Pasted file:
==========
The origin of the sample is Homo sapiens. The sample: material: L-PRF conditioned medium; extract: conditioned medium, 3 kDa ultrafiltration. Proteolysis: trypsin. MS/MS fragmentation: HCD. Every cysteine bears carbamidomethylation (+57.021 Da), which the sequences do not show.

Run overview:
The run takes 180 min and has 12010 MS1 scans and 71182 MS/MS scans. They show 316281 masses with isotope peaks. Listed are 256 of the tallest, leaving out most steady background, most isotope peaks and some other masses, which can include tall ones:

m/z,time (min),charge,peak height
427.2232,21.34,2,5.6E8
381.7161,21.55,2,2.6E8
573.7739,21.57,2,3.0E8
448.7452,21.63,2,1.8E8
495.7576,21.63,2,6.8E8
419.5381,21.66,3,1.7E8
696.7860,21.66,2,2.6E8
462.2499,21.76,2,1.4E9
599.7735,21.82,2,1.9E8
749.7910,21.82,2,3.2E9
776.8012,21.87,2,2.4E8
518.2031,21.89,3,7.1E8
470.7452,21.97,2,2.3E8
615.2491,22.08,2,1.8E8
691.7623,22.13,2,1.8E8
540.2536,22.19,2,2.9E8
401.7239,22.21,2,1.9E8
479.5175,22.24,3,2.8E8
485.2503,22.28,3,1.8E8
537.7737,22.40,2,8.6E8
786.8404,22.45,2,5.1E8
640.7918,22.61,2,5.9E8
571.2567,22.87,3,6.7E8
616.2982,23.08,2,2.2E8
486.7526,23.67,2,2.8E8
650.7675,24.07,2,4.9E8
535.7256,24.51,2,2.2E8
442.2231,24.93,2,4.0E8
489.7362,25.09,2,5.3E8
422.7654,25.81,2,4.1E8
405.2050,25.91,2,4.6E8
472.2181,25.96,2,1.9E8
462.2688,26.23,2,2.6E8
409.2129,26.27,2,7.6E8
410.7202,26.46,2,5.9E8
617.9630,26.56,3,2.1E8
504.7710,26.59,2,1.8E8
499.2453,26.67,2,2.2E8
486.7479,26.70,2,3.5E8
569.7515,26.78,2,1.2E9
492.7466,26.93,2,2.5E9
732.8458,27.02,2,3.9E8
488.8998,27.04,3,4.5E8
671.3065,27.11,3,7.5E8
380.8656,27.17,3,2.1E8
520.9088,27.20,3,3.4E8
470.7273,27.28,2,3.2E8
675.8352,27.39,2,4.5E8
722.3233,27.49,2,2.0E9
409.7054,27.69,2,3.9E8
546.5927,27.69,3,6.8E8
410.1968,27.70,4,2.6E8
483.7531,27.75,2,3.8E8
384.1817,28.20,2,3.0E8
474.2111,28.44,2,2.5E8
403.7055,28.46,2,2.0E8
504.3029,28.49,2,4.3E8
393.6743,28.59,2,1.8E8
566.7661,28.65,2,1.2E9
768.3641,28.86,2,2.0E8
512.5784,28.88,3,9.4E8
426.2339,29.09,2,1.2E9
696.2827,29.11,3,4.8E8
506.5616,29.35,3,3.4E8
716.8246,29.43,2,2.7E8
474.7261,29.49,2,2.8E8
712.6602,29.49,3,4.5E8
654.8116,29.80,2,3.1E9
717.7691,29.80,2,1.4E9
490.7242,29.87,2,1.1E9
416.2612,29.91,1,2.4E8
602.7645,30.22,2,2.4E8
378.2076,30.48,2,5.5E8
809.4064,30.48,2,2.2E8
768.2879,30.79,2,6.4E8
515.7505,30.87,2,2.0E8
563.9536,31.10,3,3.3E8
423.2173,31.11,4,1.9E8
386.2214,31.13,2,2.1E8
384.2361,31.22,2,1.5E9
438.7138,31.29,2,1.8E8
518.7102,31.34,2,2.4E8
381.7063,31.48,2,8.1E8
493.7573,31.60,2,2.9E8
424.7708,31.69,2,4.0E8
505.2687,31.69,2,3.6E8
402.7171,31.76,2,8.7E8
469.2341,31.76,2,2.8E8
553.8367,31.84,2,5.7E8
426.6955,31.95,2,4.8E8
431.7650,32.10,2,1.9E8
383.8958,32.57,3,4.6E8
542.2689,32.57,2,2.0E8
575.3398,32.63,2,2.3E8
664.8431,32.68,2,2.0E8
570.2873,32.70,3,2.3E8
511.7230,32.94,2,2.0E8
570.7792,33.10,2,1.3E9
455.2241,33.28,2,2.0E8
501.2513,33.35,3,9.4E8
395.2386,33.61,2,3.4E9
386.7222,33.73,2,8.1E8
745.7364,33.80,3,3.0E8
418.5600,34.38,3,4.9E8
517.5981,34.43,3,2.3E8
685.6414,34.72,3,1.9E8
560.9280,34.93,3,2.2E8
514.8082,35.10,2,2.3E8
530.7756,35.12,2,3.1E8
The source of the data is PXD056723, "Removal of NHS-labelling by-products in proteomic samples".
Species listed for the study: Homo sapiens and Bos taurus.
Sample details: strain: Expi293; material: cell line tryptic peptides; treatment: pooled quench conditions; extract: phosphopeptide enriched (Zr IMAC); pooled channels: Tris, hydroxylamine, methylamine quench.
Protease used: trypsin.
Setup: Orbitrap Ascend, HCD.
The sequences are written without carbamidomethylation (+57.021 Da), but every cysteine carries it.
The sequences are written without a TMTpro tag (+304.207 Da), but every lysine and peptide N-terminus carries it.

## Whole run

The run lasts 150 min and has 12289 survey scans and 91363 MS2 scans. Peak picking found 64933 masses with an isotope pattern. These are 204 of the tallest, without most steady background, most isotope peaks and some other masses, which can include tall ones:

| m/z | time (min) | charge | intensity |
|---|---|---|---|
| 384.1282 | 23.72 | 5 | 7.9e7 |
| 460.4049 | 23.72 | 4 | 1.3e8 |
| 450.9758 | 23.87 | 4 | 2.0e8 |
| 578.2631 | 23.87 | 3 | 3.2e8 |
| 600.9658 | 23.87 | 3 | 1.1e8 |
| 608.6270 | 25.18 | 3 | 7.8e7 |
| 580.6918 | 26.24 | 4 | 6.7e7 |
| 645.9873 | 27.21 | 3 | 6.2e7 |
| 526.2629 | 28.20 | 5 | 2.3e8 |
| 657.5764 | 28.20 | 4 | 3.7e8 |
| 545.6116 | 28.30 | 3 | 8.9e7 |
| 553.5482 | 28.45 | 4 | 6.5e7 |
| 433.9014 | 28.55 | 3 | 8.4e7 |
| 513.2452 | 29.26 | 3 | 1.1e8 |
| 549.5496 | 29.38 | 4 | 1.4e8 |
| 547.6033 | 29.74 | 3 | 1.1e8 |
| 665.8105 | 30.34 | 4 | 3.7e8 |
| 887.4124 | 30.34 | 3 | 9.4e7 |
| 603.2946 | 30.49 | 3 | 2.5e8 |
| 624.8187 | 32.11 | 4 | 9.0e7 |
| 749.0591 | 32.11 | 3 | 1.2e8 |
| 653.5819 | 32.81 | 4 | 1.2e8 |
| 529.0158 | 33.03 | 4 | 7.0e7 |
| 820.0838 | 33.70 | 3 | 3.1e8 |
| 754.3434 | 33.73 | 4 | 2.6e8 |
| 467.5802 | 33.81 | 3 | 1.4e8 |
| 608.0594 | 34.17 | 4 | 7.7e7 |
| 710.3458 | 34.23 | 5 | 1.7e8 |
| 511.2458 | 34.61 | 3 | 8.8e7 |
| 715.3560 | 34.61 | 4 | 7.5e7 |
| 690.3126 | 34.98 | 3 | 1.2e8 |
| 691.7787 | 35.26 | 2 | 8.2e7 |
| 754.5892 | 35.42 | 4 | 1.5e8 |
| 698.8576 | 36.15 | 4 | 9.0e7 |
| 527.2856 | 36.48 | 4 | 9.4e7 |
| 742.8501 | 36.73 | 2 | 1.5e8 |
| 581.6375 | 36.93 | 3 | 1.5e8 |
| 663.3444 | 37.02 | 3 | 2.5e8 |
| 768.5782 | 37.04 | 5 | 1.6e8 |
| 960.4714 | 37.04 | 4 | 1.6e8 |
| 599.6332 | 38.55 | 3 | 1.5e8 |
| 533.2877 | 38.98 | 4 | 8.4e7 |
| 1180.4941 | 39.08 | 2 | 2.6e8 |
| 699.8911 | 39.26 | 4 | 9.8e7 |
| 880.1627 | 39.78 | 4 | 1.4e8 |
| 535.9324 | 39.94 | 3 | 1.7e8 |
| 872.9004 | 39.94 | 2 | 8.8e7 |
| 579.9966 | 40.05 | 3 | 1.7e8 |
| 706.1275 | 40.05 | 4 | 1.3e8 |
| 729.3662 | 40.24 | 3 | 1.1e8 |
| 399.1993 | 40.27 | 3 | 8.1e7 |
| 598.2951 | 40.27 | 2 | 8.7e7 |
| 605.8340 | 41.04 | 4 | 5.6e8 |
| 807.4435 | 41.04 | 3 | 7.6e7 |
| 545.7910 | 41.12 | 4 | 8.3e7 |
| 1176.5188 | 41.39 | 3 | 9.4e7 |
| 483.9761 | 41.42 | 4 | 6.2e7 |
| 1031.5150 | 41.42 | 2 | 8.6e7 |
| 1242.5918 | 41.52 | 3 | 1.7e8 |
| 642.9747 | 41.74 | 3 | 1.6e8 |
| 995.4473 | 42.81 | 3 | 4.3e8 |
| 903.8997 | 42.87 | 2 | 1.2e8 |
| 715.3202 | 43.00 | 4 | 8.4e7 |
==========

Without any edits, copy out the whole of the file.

The origin of the sample is Homo sapiens. The sample: material: L-PRF conditioned medium; extract: conditioned medium, 3 kDa ultrafiltration. Proteolysis: trypsin. MS/MS fragmentation: HCD. Every cysteine bears carbamidomethylation (+57.021 Da), which the sequences do not show.

Run overview:
The run takes 180 min and has 12010 MS1 scans and 71182 MS/MS scans. They show 316281 masses with isotope peaks. Listed are 256 of the tallest, leaving out most steady background, most isotope peaks and some other masses, which can include tall ones:

m/z,time (min),charge,peak height
427.2232,21.34,2,5.6E8
381.7161,21.55,2,2.6E8
573.7739,21.57,2,3.0E8
448.7452,21.63,2,1.8E8
495.7576,21.63,2,6.8E8
419.5381,21.66,3,1.7E8
696.7860,21.66,2,2.6E8
462.2499,21.76,2,1.4E9
599.7735,21.82,2,1.9E8
749.7910,21.82,2,3.2E9
776.8012,21.87,2,2.4E8
518.2031,21.89,3,7.1E8
470.7452,21.97,2,2.3E8
615.2491,22.08,2,1.8E8
691.7623,22.13,2,1.8E8
540.2536,22.19,2,2.9E8
401.7239,22.21,2,1.9E8
479.5175,22.24,3,2.8E8
485.2503,22.28,3,1.8E8
537.7737,22.40,2,8.6E8
786.8404,22.45,2,5.1E8
640.7918,22.61,2,5.9E8
571.2567,22.87,3,6.7E8
616.2982,23.08,2,2.2E8
486.7526,23.67,2,2.8E8
650.7675,24.07,2,4.9E8
535.7256,24.51,2,2.2E8
442.2231,24.93,2,4.0E8
489.7362,25.09,2,5.3E8
422.7654,25.81,2,4.1E8
405.2050,25.91,2,4.6E8
472.2181,25.96,2,1.9E8
462.2688,26.23,2,2.6E8
409.2129,26.27,2,7.6E8
410.7202,26.46,2,5.9E8
617.9630,26.56,3,2.1E8
504.7710,26.59,2,1.8E8
499.2453,26.67,2,2.2E8
486.7479,26.70,2,3.5E8
569.7515,26.78,2,1.2E9
492.7466,26.93,2,2.5E9
732.8458,27.02,2,3.9E8
488.8998,27.04,3,4.5E8
671.3065,27.11,3,7.5E8
380.8656,27.17,3,2.1E8
520.9088,27.20,3,3.4E8
470.7273,27.28,2,3.2E8
675.8352,27.39,2,4.5E8
722.3233,27.49,2,2.0E9
409.7054,27.69,2,3.9E8
546.5927,27.69,3,6.8E8
410.1968,27.70,4,2.6E8
483.7531,27.75,2,3.8E8
384.1817,28.20,2,3.0E8
474.2111,28.44,2,2.5E8
403.7055,28.46,2,2.0E8
504.3029,28.49,2,4.3E8
393.6743,28.59,2,1.8E8
566.7661,28.65,2,1.2E9
768.3641,28.86,2,2.0E8
512.5784,28.88,3,9.4E8
426.2339,29.09,2,1.2E9
696.2827,29.11,3,4.8E8
506.5616,29.35,3,3.4E8
716.8246,29.43,2,2.7E8
474.7261,29.49,2,2.8E8
712.6602,29.49,3,4.5E8
654.8116,29.80,2,3.1E9
717.7691,29.80,2,1.4E9
490.7242,29.87,2,1.1E9
416.2612,29.91,1,2.4E8
602.7645,30.22,2,2.4E8
378.2076,30.48,2,5.5E8
809.4064,30.48,2,2.2E8
768.2879,30.79,2,6.4E8
515.7505,30.87,2,2.0E8
563.9536,31.10,3,3.3E8
423.2173,31.11,4,1.9E8
386.2214,31.13,2,2.1E8
384.2361,31.22,2,1.5E9
438.7138,31.29,2,1.8E8
518.7102,31.34,2,2.4E8
381.7063,31.48,2,8.1E8
493.7573,31.60,2,2.9E8
424.7708,31.69,2,4.0E8
505.2687,31.69,2,3.6E8
402.7171,31.76,2,8.7E8
469.2341,31.76,2,2.8E8
553.8367,31.84,2,5.7E8
426.6955,31.95,2,4.8E8
431.7650,32.10,2,1.9E8
383.8958,32.57,3,4.6E8
542.2689,32.57,2,2.0E8
575.3398,32.63,2,2.3E8
664.8431,32.68,2,2.0E8
570.2873,32.70,3,2.3E8
511.7230,32.94,2,2.0E8
570.7792,33.10,2,1.3E9
455.2241,33.28,2,2.0E8
501.2513,33.35,3,9.4E8
395.2386,33.61,2,3.4E9
386.7222,33.73,2,8.1E8
745.7364,33.80,3,3.0E8
418.5600,34.38,3,4.9E8
517.5981,34.43,3,2.3E8
685.6414,34.72,3,1.9E8
560.9280,34.93,3,2.2E8
514.8082,35.10,2,2.3E8
530.7756,35.12,2,3.1E8
The source of the data is PXD056723, "Removal of NHS-labelling by-products in proteomic samples".
Species listed for the study: Homo sapiens and Bos taurus.
Sample details: strain: Expi293; material: cell line tryptic peptides; treatment: pooled quench conditions; extract: phosphopeptide enriched (Zr IMAC); pooled channels: Tris, hydroxylamine, methylamine quench.
Protease used: trypsin.
Setup: Orbitrap Ascend, HCD.
The sequences are written without carbamidomethylation (+57.021 Da), but every cysteine carries it.
The sequences are written without a TMTpro tag (+304.207 Da), but every lysine and peptide N-terminus carries it.

## Whole run

The run lasts 150 min and has 12289 survey scans and 91363 MS2 scans. Peak picking found 64933 masses with an isotope pattern. These are 204 of the tallest, without most steady background, most isotope peaks and some other masses, which can include tall ones:

| m/z | time (min) | charge | intensity |
|---|---|---|---|
| 384.1282 | 23.72 | 5 | 7.9e7 |
| 460.4049 | 23.72 | 4 | 1.3e8 |
| 450.9758 | 23.87 | 4 | 2.0e8 |
| 578.2631 | 23.87 | 3 | 3.2e8 |
| 600.9658 | 23.87 | 3 | 1.1e8 |
| 608.6270 | 25.18 | 3 | 7.8e7 |
| 580.6918 | 26.24 | 4 | 6.7e7 |
| 645.9873 | 27.21 | 3 | 6.2e7 |
| 526.2629 | 28.20 | 5 | 2.3e8 |
| 657.5764 | 28.20 | 4 | 3.7e8 |
| 545.6116 | 28.30 | 3 | 8.9e7 |
| 553.5482 | 28.45 | 4 | 6.5e7 |
| 433.9014 | 28.55 | 3 | 8.4e7 |
| 513.2452 | 29.26 | 3 | 1.1e8 |
| 549.5496 | 29.38 | 4 | 1.4e8 |
| 547.6033 | 29.74 | 3 | 1.1e8 |
| 665.8105 | 30.34 | 4 | 3.7e8 |
| 887.4124 | 30.34 | 3 | 9.4e7 |
| 603.2946 | 30.49 | 3 | 2.5e8 |
| 624.8187 | 32.11 | 4 | 9.0e7 |
| 749.0591 | 32.11 | 3 | 1.2e8 |
| 653.5819 | 32.81 | 4 | 1.2e8 |
| 529.0158 | 33.03 | 4 | 7.0e7 |
| 820.0838 | 33.70 | 3 | 3.1e8 |
| 754.3434 | 33.73 | 4 | 2.6e8 |
| 467.5802 | 33.81 | 3 | 1.4e8 |
| 608.0594 | 34.17 | 4 | 7.7e7 |
| 710.3458 | 34.23 | 5 | 1.7e8 |
| 511.2458 | 34.61 | 3 | 8.8e7 |
| 715.3560 | 34.61 | 4 | 7.5e7 |
| 690.3126 | 34.98 | 3 | 1.2e8 |
| 691.7787 | 35.26 | 2 | 8.2e7 |
| 754.5892 | 35.42 | 4 | 1.5e8 |
| 698.8576 | 36.15 | 4 | 9.0e7 |
| 527.2856 | 36.48 | 4 | 9.4e7 |
| 742.8501 | 36.73 | 2 | 1.5e8 |
| 581.6375 | 36.93 | 3 | 1.5e8 |
| 663.3444 | 37.02 | 3 | 2.5e8 |
| 768.5782 | 37.04 | 5 | 1.6e8 |
| 960.4714 | 37.04 | 4 | 1.6e8 |
| 599.6332 | 38.55 | 3 | 1.5e8 |
| 533.2877 | 38.98 | 4 | 8.4e7 |
| 1180.4941 | 39.08 | 2 | 2.6e8 |
| 699.8911 | 39.26 | 4 | 9.8e7 |
| 880.1627 | 39.78 | 4 | 1.4e8 |
| 535.9324 | 39.94 | 3 | 1.7e8 |
| 872.9004 | 39.94 | 2 | 8.8e7 |
| 579.9966 | 40.05 | 3 | 1.7e8 |
| 706.1275 | 40.05 | 4 | 1.3e8 |
| 729.3662 | 40.24 | 3 | 1.1e8 |
| 399.1993 | 40.27 | 3 | 8.1e7 |
| 598.2951 | 40.27 | 2 | 8.7e7 |
| 605.8340 | 41.04 | 4 | 5.6e8 |
| 807.4435 | 41.04 | 3 | 7.6e7 |
| 545.7910 | 41.12 | 4 | 8.3e7 |
| 1176.5188 | 41.39 | 3 | 9.4e7 |
| 483.9761 | 41.42 | 4 | 6.2e7 |
| 1031.5150 | 41.42 | 2 | 8.6e7 |
| 1242.5918 | 41.52 | 3 | 1.7e8 |
| 642.9747 | 41.74 | 3 | 1.6e8 |
| 995.4473 | 42.81 | 3 | 4.3e8 |
| 903.8997 | 42.87 | 2 | 1.2e8 |
| 715.3202 | 43.00 | 4 | 8.4e7 |